Citizen Staff Writer
With the looming death of the Tucson Citizen, I decided to start cleaning out my desk. One good thing came out of the experience: I came across a pile of choice Latin CDs buried among the debris. They’re worth checking out.
Los Fabulosos Cadillacs
“La Luz del Ritmo” (Nacional Records)
Set for release Tuesday, this disc is the Latin rock band’s first studio album in a decade. Included are new original songs, reworked interpretations of such classics as “Mal Bicho” and “Padre Nuestro” and the group’s take on The Clash’s “Should I Stay or Should I Go.” The 13 tracks showcase the Grammy Award-winning band’s mix of ska, rock, tropical, punk, reggae and Latin rhythms. Standout tracks: the revamped “Padre Nuestro,” with its sweet reggae-tango beat, and the low-key, haunting “Condenaditos,” which shows a different side of the rollicking rockers.
“Coba Coba” (Cumbancha)
Music collective Novalima follows up its 2006 breakout CD, “Afro,” with the equally sizzlin’ “Coba Coba,” which continues the Lima group’s exploration of Afro-Peruvian rhythms blended with modern club-dance beats. The creative fusion of these Latin, African and contemporary dance sounds explodes in a frenzy of percussion, soul and high energy that will have music purists turning (and boogeying) in their graves. Also in the mix: reggae, dub, salsa, hip-hop and Cuban son.
“The Best of Lydia Mendoza” (Arhoolie Records)
Before there was Selena, there was Lydia Mendoza. Recognized as the first Queen of Tejano music, she was known as “La Alondra de la Frontera (The Lark of the Border).” The Houston native began her career in 1928 and entertained audiences for more than 60 years. The passion and depth of her interpretations of songs resonated with audiences along the border, especially the working class, who considered her the voice of the people. Mendoza was the first Texan to receive the National Endowment for the Arts National Heritage Fellowship, and was awarded the National Medal of Arts in 1999 by President Clinton. The CD chronicles the best material from the Mexican-American music pioneer: corridos, boleros and rancheras, including her signature hit, “Mal Hombre.”
“Quintana Roo”(Nacional Records)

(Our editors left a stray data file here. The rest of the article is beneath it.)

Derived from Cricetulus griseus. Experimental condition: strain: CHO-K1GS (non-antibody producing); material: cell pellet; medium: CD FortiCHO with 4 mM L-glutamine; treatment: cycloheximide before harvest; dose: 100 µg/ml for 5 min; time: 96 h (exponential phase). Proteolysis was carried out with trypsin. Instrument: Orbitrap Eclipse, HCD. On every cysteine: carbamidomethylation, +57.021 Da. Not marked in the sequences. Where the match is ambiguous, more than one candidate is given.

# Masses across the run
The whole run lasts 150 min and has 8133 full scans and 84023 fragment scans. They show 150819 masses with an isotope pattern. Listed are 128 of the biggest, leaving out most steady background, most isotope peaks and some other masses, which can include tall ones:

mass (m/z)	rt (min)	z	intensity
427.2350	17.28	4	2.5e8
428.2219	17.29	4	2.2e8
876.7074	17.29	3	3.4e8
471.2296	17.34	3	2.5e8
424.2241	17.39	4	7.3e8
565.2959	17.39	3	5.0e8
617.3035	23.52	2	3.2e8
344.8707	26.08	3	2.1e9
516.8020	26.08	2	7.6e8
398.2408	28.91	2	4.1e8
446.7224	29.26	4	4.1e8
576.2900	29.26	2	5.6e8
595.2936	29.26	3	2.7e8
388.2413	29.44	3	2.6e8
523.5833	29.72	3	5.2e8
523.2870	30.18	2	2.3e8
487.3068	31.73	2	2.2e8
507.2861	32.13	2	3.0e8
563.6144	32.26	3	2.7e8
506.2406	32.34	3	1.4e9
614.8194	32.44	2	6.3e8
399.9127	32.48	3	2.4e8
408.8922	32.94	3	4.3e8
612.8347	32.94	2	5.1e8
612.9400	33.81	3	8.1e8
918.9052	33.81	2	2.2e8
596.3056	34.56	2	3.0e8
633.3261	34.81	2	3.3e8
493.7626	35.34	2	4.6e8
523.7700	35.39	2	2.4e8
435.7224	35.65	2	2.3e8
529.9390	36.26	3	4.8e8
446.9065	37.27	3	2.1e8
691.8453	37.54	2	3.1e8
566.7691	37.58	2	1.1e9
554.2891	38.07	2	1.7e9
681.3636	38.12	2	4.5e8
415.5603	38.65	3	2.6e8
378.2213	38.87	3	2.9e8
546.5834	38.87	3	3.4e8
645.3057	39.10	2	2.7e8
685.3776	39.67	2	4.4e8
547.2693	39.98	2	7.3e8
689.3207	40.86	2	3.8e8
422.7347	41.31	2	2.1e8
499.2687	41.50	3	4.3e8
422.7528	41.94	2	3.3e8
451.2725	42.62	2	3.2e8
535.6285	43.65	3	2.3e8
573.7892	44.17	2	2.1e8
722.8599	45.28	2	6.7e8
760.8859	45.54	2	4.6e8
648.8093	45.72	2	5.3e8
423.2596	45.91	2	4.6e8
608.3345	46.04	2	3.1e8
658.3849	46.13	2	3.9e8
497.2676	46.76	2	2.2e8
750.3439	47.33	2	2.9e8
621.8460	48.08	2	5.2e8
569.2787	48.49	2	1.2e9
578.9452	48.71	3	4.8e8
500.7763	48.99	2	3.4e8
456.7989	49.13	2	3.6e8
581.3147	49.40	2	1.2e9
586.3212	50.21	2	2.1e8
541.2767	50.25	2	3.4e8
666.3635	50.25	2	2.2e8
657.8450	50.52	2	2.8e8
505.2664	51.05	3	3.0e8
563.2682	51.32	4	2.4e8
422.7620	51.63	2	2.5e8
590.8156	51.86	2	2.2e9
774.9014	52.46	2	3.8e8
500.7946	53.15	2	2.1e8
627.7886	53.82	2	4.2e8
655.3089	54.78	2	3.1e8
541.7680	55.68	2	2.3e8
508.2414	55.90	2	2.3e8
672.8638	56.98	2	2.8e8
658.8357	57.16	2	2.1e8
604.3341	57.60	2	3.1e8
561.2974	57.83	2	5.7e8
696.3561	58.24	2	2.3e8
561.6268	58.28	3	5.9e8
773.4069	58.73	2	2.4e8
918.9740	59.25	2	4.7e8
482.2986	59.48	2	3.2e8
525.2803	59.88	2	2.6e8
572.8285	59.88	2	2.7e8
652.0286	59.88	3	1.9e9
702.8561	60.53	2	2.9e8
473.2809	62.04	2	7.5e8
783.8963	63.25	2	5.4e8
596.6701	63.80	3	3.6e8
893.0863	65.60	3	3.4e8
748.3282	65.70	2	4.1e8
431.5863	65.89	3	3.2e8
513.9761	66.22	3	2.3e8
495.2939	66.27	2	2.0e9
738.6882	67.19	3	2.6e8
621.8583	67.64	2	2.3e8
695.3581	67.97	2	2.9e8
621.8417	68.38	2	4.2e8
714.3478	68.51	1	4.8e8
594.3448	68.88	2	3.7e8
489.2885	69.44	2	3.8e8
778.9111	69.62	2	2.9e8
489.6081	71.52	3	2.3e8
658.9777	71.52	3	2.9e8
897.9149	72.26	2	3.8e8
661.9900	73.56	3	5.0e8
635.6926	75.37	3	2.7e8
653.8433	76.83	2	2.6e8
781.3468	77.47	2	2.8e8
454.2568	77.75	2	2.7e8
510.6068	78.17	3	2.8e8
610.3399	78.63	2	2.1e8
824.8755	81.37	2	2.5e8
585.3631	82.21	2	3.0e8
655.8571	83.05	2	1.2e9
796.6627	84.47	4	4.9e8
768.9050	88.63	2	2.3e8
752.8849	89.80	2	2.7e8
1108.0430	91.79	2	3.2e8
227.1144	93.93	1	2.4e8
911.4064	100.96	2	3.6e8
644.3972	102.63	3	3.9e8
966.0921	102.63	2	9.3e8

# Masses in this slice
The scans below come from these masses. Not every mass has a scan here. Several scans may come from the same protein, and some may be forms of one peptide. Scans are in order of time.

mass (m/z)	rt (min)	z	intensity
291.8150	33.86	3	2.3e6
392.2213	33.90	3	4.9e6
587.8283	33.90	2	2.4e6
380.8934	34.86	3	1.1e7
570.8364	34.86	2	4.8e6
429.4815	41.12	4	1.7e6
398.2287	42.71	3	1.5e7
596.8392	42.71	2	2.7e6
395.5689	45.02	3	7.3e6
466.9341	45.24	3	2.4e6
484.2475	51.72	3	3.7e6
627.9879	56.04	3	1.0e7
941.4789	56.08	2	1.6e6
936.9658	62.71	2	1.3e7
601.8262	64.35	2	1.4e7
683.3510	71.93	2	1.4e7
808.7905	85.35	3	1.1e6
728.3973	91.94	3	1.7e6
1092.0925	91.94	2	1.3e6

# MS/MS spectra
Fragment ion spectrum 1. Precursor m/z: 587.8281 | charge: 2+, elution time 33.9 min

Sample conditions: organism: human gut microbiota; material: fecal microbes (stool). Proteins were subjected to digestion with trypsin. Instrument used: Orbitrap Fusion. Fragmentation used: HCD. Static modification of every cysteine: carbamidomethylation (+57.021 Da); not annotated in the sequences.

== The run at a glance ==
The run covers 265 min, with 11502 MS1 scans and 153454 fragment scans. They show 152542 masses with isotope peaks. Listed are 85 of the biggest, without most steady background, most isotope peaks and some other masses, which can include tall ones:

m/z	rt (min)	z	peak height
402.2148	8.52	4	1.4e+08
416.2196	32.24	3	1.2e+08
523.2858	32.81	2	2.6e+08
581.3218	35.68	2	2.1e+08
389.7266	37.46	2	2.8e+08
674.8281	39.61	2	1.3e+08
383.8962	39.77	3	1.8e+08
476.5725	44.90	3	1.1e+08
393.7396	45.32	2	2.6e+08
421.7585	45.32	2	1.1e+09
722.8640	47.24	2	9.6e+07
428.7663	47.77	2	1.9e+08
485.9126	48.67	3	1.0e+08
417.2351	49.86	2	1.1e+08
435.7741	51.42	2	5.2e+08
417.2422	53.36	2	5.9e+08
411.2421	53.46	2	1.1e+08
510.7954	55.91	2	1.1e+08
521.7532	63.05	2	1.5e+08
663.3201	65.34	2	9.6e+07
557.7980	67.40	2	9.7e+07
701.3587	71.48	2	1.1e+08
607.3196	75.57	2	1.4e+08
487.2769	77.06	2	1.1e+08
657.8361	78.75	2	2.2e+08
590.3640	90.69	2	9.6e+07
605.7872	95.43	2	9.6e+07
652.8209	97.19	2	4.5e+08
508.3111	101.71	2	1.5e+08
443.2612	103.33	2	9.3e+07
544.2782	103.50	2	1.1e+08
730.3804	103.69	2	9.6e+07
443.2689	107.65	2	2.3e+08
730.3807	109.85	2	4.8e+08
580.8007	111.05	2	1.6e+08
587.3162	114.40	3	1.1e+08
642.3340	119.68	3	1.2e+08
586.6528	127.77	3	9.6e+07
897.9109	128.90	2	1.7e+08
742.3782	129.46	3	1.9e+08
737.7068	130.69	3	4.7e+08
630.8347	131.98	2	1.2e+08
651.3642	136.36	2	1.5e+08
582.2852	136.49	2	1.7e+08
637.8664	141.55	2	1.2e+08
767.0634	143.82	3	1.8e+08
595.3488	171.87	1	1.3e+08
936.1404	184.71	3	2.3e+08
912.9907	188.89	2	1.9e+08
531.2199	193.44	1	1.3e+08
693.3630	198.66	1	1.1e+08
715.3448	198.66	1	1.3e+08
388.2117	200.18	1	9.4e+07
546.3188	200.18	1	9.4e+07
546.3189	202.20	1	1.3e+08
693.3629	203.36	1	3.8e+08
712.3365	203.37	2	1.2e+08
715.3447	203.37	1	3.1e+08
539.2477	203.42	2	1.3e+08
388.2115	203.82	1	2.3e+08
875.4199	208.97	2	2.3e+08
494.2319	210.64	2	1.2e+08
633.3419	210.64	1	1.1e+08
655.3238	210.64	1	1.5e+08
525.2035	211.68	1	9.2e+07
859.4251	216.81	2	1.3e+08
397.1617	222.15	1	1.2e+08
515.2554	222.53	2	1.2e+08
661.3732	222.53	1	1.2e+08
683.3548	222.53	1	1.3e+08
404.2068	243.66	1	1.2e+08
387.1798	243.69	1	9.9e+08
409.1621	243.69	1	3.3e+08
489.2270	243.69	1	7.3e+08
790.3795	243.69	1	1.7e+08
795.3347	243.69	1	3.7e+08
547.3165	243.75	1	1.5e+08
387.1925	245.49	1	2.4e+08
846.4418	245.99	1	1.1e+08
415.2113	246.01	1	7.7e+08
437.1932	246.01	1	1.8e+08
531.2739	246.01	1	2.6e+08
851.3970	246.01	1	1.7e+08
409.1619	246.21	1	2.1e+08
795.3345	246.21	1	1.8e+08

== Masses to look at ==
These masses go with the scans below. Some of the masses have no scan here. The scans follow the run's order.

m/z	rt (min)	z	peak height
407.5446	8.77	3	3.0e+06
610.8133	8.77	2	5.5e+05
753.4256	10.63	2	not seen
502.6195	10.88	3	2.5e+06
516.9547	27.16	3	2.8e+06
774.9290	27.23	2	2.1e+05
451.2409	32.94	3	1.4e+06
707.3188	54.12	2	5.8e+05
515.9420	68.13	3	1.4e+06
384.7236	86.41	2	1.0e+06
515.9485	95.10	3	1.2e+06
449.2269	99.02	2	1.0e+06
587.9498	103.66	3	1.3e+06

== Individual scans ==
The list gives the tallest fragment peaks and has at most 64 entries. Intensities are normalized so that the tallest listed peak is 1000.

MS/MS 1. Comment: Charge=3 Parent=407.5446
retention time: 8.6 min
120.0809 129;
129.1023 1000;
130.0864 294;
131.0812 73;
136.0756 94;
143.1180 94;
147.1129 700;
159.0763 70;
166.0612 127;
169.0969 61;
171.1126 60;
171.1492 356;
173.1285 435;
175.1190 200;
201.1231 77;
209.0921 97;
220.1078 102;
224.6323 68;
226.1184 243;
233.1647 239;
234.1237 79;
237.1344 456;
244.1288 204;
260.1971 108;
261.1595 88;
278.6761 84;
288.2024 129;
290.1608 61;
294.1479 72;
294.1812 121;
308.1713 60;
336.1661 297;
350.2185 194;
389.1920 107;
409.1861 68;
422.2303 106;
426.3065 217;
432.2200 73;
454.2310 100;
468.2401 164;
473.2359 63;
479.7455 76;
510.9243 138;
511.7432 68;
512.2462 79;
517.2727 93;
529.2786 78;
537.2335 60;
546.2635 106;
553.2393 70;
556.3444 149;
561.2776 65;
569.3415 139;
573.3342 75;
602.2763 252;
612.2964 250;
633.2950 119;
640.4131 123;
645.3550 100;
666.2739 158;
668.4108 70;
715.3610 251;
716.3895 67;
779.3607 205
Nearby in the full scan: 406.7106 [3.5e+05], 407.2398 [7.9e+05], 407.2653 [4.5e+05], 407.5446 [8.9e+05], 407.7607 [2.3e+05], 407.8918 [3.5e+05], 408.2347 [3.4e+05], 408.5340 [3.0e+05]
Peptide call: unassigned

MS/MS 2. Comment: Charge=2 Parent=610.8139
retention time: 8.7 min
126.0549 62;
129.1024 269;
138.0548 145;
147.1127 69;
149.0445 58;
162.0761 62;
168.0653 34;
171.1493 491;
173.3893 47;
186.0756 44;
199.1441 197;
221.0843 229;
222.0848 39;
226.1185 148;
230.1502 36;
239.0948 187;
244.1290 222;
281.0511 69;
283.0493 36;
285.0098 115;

A combination of indie rock and electronica, “Quintana Roo” is the U.S. debut CD from Chilean band RH+, formerly known as Rock Hudson. Fans of dreamy electronic pop groups such as Broken Social Scene, Air, and Stereolab will appreciate the music of RH+, the record label assures us. I’m sold. Interchanging male and female vocals, the songs offer a soothing, surreal feel and sound that is perfect chill-out music.
If you’ve never heard of Monte Negro, you will soon. The bilingual, bicultural alternative rockers are winning raves from critics and music fans for their sound, which they describe as an “amalgamation of styles.” According to their publicist, the group digests healthy portions of Jane’s Addiction, The Cure, The Clash, and the Sex Pistols, Caifanes, Los Fabulosos Cadillacs, Maldita Vecindad, Mano Negra, Soda Stereo, and Spinetta.
“Crucial Cuts” (Nacional Records)
For fans of Latin reggae who have been waiting for a greatest hits collection by Fidel Nadal, the wait is over. “Crucial Cuts” features 17 of the songs made famous by the founding member and frontman for Argentine rasta punk rockers Todos Tus Muertos. Nadal, who went solo in 2000, fuses reggae, dancehall and sound-system beats. Guest collaborators include vocalist Mykal Rose (Black Uhuru), cumbia villera musician Pablo Lescano (Damas Gratis), saxophonist Sergio Rotman (Los Fabulosos Cadillacs) and Jamaican trombone player Rico Rodriguez.
“Rio” (Nacional Records)
The Colombian group returns with “Rio,” the follow-up to the Latin Grammy-Award winning CD, “Duo” Singer Andrea Echevarri and bassist Hector Buitrago have never sounded better as their socially and politically-conscious music continues to evolve. They take on such subjects as the environment and immigration with their signature aplomb and intelligent, thought-provoking lyrics.
ROGELIO YUBETA OLIVAS